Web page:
Archive for the ‘Dog Parks’ Category

 

“How can you have any pudding if you don’t eat your meat!!”

You might be wondering what a line from a song made famous by Pink Floyd has to do with training your dog.. but bear with me and let me explain.

You probably remember your Mother or Grandmother saying something like this as you were growing up..

“You can’t watch t.v. until you get your homework done.”.. or, “You can’t go play with your friends until you clean up your room.”

These are examples of the Premak Principle.. simply put this principle states that “If more desirable behaviors are made contingent upon less desirable behaviors, then the less desirable behaviors are more likely to occur.”

Learning to use this powerful principle in dog training will be very beneficial in teaching your dog to do things they may not necessarily find desirable.. like coming when called… especially if they are sniffing other dogs butts.. chasing a squirrel..

Here’s one way you can put this principle into practice to increase the likely hood of your dog coming when called no matter what the distraction..

Get a nice big piece of whatever your dog finds tasty.. like a chunk of cooked chicken, or a big slab of stinky cheese..

Put your dog on a long line of about 20 feet.. let your dog see the prize..and toss it just outside the 20 foot line.. then let your dog go.. he will run out in haste to get the food..but stop him just short of his goal.. now call him to come.. he might not listen to you as he tries to get to the food.. so just give a firm tug on the line and move quickly backward.. once your dog gets to you.. grab his collar and praise him for coming.. then let him go to get the food..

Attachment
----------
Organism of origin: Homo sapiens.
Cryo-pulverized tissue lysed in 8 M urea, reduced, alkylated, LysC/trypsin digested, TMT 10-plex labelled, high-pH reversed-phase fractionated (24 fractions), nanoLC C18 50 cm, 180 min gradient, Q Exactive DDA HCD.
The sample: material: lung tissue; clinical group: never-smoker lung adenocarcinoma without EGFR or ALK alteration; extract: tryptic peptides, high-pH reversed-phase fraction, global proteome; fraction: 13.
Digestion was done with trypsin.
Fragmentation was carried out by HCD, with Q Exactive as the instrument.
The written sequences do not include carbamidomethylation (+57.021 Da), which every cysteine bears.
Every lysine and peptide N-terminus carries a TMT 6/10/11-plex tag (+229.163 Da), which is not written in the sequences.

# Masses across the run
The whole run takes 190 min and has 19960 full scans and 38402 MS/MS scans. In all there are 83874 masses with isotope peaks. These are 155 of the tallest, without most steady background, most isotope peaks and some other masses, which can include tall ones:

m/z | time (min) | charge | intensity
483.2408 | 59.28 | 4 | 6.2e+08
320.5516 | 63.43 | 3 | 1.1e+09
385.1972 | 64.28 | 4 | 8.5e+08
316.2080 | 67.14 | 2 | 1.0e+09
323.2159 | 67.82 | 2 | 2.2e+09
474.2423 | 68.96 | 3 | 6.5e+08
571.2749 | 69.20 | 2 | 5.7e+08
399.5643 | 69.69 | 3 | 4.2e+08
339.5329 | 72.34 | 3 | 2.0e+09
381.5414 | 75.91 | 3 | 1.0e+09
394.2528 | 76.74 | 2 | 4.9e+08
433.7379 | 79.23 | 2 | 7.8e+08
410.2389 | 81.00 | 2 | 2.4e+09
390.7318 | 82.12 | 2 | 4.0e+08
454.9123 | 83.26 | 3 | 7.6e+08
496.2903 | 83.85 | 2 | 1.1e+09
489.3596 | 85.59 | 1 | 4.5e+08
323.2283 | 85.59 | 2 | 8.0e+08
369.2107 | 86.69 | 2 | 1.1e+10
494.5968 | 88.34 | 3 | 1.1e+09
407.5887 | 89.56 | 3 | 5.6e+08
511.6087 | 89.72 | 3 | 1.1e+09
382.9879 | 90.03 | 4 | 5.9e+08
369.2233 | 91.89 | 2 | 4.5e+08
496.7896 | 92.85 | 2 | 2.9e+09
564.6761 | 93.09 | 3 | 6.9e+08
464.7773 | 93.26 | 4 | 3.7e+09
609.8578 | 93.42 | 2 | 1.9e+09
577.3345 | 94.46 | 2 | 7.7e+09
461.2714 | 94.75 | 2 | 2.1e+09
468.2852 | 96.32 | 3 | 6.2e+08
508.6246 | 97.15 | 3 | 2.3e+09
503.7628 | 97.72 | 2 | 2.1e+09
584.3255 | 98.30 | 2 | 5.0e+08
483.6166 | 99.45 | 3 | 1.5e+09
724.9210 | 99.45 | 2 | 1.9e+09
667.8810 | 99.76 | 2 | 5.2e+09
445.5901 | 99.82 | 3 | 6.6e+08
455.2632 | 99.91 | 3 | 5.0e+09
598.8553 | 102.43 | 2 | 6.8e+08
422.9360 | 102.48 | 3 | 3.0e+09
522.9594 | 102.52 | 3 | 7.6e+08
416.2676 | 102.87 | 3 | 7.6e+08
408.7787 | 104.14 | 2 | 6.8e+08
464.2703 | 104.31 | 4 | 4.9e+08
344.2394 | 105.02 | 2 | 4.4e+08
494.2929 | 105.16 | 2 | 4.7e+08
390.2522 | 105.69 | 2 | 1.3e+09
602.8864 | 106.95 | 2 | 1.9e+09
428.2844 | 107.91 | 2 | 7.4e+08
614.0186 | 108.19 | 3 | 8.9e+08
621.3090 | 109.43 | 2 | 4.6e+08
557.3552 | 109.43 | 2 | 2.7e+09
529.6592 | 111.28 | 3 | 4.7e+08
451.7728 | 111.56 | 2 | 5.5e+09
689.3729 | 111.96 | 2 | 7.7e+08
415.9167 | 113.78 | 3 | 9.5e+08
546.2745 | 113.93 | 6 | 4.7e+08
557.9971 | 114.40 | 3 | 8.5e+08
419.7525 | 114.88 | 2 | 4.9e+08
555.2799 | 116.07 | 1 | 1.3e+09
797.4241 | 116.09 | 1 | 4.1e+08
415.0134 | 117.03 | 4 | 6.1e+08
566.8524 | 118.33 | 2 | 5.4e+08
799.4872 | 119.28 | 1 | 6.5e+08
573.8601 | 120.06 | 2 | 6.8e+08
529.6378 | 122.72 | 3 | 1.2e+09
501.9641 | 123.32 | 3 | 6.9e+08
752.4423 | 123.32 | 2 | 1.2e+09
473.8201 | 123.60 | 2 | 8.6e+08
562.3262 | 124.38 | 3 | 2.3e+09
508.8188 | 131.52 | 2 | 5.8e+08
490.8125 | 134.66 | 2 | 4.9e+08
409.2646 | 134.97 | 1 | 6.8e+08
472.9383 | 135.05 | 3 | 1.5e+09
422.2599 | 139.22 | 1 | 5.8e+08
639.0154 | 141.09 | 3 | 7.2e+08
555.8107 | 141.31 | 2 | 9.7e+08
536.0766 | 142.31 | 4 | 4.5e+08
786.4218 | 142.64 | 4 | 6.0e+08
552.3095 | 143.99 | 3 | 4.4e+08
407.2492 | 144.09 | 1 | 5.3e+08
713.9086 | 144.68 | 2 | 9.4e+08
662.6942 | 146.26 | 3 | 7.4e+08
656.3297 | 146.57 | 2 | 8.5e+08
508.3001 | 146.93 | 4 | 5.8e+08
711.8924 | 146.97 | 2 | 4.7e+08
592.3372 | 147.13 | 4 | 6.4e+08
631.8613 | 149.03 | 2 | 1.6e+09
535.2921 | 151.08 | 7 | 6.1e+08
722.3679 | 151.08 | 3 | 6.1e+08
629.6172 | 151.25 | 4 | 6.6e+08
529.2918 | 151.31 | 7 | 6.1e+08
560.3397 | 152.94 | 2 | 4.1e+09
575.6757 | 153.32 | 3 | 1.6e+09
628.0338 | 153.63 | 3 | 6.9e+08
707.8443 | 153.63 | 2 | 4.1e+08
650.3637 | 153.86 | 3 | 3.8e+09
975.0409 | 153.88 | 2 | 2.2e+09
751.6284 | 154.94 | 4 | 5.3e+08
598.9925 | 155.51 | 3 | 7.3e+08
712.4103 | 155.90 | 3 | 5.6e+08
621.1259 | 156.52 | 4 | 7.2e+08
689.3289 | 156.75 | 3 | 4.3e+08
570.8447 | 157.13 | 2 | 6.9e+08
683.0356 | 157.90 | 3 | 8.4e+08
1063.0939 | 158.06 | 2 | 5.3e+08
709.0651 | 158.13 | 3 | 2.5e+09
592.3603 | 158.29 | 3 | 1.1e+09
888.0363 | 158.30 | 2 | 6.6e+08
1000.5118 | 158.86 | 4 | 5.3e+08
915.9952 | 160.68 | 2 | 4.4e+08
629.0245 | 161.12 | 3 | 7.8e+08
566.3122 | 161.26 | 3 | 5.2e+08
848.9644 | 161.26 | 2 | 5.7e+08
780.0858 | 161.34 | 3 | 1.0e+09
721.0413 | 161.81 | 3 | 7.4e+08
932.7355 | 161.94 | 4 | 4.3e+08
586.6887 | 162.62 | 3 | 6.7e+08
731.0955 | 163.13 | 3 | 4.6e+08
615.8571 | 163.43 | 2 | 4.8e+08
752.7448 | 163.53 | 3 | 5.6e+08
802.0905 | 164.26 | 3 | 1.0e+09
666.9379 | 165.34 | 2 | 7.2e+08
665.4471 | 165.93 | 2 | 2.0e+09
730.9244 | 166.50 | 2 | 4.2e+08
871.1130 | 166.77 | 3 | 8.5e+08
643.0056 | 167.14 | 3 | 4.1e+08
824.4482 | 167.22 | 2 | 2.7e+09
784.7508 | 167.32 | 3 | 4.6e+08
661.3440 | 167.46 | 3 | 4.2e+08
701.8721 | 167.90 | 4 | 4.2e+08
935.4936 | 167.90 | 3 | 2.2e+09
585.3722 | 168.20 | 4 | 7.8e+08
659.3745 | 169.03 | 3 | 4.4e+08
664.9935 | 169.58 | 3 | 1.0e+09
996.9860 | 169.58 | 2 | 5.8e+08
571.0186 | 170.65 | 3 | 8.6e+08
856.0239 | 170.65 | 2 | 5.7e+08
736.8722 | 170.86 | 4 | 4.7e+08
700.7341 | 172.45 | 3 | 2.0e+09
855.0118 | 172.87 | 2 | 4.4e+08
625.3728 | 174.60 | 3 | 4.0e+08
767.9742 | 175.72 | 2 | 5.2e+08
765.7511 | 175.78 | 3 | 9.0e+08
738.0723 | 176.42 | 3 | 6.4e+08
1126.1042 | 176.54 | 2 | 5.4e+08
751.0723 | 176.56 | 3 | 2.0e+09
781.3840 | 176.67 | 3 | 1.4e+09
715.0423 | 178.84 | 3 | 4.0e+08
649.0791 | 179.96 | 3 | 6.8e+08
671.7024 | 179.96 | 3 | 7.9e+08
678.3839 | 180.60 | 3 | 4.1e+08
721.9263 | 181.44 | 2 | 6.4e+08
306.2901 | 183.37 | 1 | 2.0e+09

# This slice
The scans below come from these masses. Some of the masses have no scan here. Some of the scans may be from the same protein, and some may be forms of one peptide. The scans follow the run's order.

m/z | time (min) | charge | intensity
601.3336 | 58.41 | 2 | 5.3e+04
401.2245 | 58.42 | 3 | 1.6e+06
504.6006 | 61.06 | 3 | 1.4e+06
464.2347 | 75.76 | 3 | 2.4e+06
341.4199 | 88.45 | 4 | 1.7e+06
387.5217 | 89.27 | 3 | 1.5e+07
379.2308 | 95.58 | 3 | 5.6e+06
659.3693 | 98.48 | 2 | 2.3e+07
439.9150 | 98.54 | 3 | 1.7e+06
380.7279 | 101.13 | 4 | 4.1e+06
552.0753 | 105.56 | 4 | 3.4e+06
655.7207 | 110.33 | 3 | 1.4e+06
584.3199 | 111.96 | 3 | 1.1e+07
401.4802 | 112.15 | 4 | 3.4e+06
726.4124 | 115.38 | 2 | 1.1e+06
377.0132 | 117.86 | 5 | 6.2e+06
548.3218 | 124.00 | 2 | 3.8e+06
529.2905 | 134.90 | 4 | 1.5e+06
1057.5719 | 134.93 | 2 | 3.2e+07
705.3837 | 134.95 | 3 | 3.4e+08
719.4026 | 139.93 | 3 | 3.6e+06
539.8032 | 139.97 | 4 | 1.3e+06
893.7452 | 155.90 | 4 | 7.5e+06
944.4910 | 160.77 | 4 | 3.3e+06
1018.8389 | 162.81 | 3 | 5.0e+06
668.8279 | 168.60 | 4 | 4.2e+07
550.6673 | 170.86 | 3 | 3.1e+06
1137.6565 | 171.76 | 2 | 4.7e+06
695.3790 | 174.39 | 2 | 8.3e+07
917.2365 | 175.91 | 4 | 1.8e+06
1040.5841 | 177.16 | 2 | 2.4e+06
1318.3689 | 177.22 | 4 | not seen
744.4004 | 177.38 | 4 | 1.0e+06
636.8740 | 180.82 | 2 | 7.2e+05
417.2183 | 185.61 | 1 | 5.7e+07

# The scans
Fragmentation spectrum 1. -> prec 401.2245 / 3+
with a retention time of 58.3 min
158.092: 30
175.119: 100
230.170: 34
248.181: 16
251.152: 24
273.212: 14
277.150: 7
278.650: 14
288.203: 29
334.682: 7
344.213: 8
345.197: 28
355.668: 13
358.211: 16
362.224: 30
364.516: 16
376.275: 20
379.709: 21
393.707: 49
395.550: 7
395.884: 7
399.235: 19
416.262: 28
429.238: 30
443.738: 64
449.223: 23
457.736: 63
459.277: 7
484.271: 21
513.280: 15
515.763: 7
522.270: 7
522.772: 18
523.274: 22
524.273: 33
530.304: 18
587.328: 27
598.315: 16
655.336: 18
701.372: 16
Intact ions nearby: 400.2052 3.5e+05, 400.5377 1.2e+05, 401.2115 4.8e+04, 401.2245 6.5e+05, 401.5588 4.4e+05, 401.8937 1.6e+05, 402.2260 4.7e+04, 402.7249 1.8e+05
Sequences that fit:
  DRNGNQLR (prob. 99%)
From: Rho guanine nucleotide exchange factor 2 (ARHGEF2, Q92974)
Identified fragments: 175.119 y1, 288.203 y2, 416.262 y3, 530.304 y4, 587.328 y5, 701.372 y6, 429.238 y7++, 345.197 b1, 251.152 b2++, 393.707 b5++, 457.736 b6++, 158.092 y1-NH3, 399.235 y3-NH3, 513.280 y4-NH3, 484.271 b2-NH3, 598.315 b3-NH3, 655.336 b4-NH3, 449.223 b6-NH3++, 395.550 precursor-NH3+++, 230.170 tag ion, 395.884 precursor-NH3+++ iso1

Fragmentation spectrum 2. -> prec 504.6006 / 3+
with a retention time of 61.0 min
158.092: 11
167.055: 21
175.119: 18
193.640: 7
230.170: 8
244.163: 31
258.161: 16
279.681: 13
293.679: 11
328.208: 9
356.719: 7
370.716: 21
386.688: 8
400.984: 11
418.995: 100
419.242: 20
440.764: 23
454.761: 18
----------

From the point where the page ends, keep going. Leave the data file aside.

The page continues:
See how that works? That’s the Premak Principle in action..

You can find other areas of your daily life to practice this principle and give your dog training a power boost.. for example,..

If you are at the dog park and your dog is playing and having a ball.. call him to come to you often.. grab his collar ..give him a tasty food reward and let him go back to play.. he will quickly learn that while coming to you puts a stop to what he was doing.. it is going to be in his best interest because you always have something he really likes..and.. he gets to go back and play.. so for him.. and you.. it’s a win win situation.. and the likely hood that he will come whenever you call regardless of what’s going on will increase.. which is what you want right?

At first your dog will need to be convinced to come to you and thus the use of the lead..but with time your dog will begin to trust you and in time the lead will no longer be needed..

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social cuesGood morning ,

I hope you are all doing well .. it’s Friday and some of you will be heading out with your dogs to take part in various weekend activities,. so I wanted to chat with you for a minute about your dogs before you head out..

I am often asked to help people train their dogs to be more social with dogs they meet on the street and in the dog parks instead of being a loner and avoiding play..

This is what I think about that..

It is unfair to ask our dogs to like and play with every dog they meet..

Take a minute and think about how we go about our day..

We may pass hundreds of people during the course of a day..but we only interact with a few of them.. we say hi to a couple of friends at the local coffee shop..and say thank you to the check out clerk..

But if we are being honest,..

Many of them really freak us out..

We are social with everyone,..we nod and smile,..and hopefully we don’t attack anyone.. lol

We behave in a socially exceptable manner.. but we don’t care to chat or get involved with everyone..

Dogs are much the same..some dogs they like..others they don’t ..and to try to force them into interactions with strange dogs is a recipe for disaster..

I expect my dogs to be social ..and not attack any dogs..but I don’t expect them to immediately like and go play with strange dogs..

It’s for this reason that I don’t go to the dog park..there are too many strange dogs..that may or may not have any social training..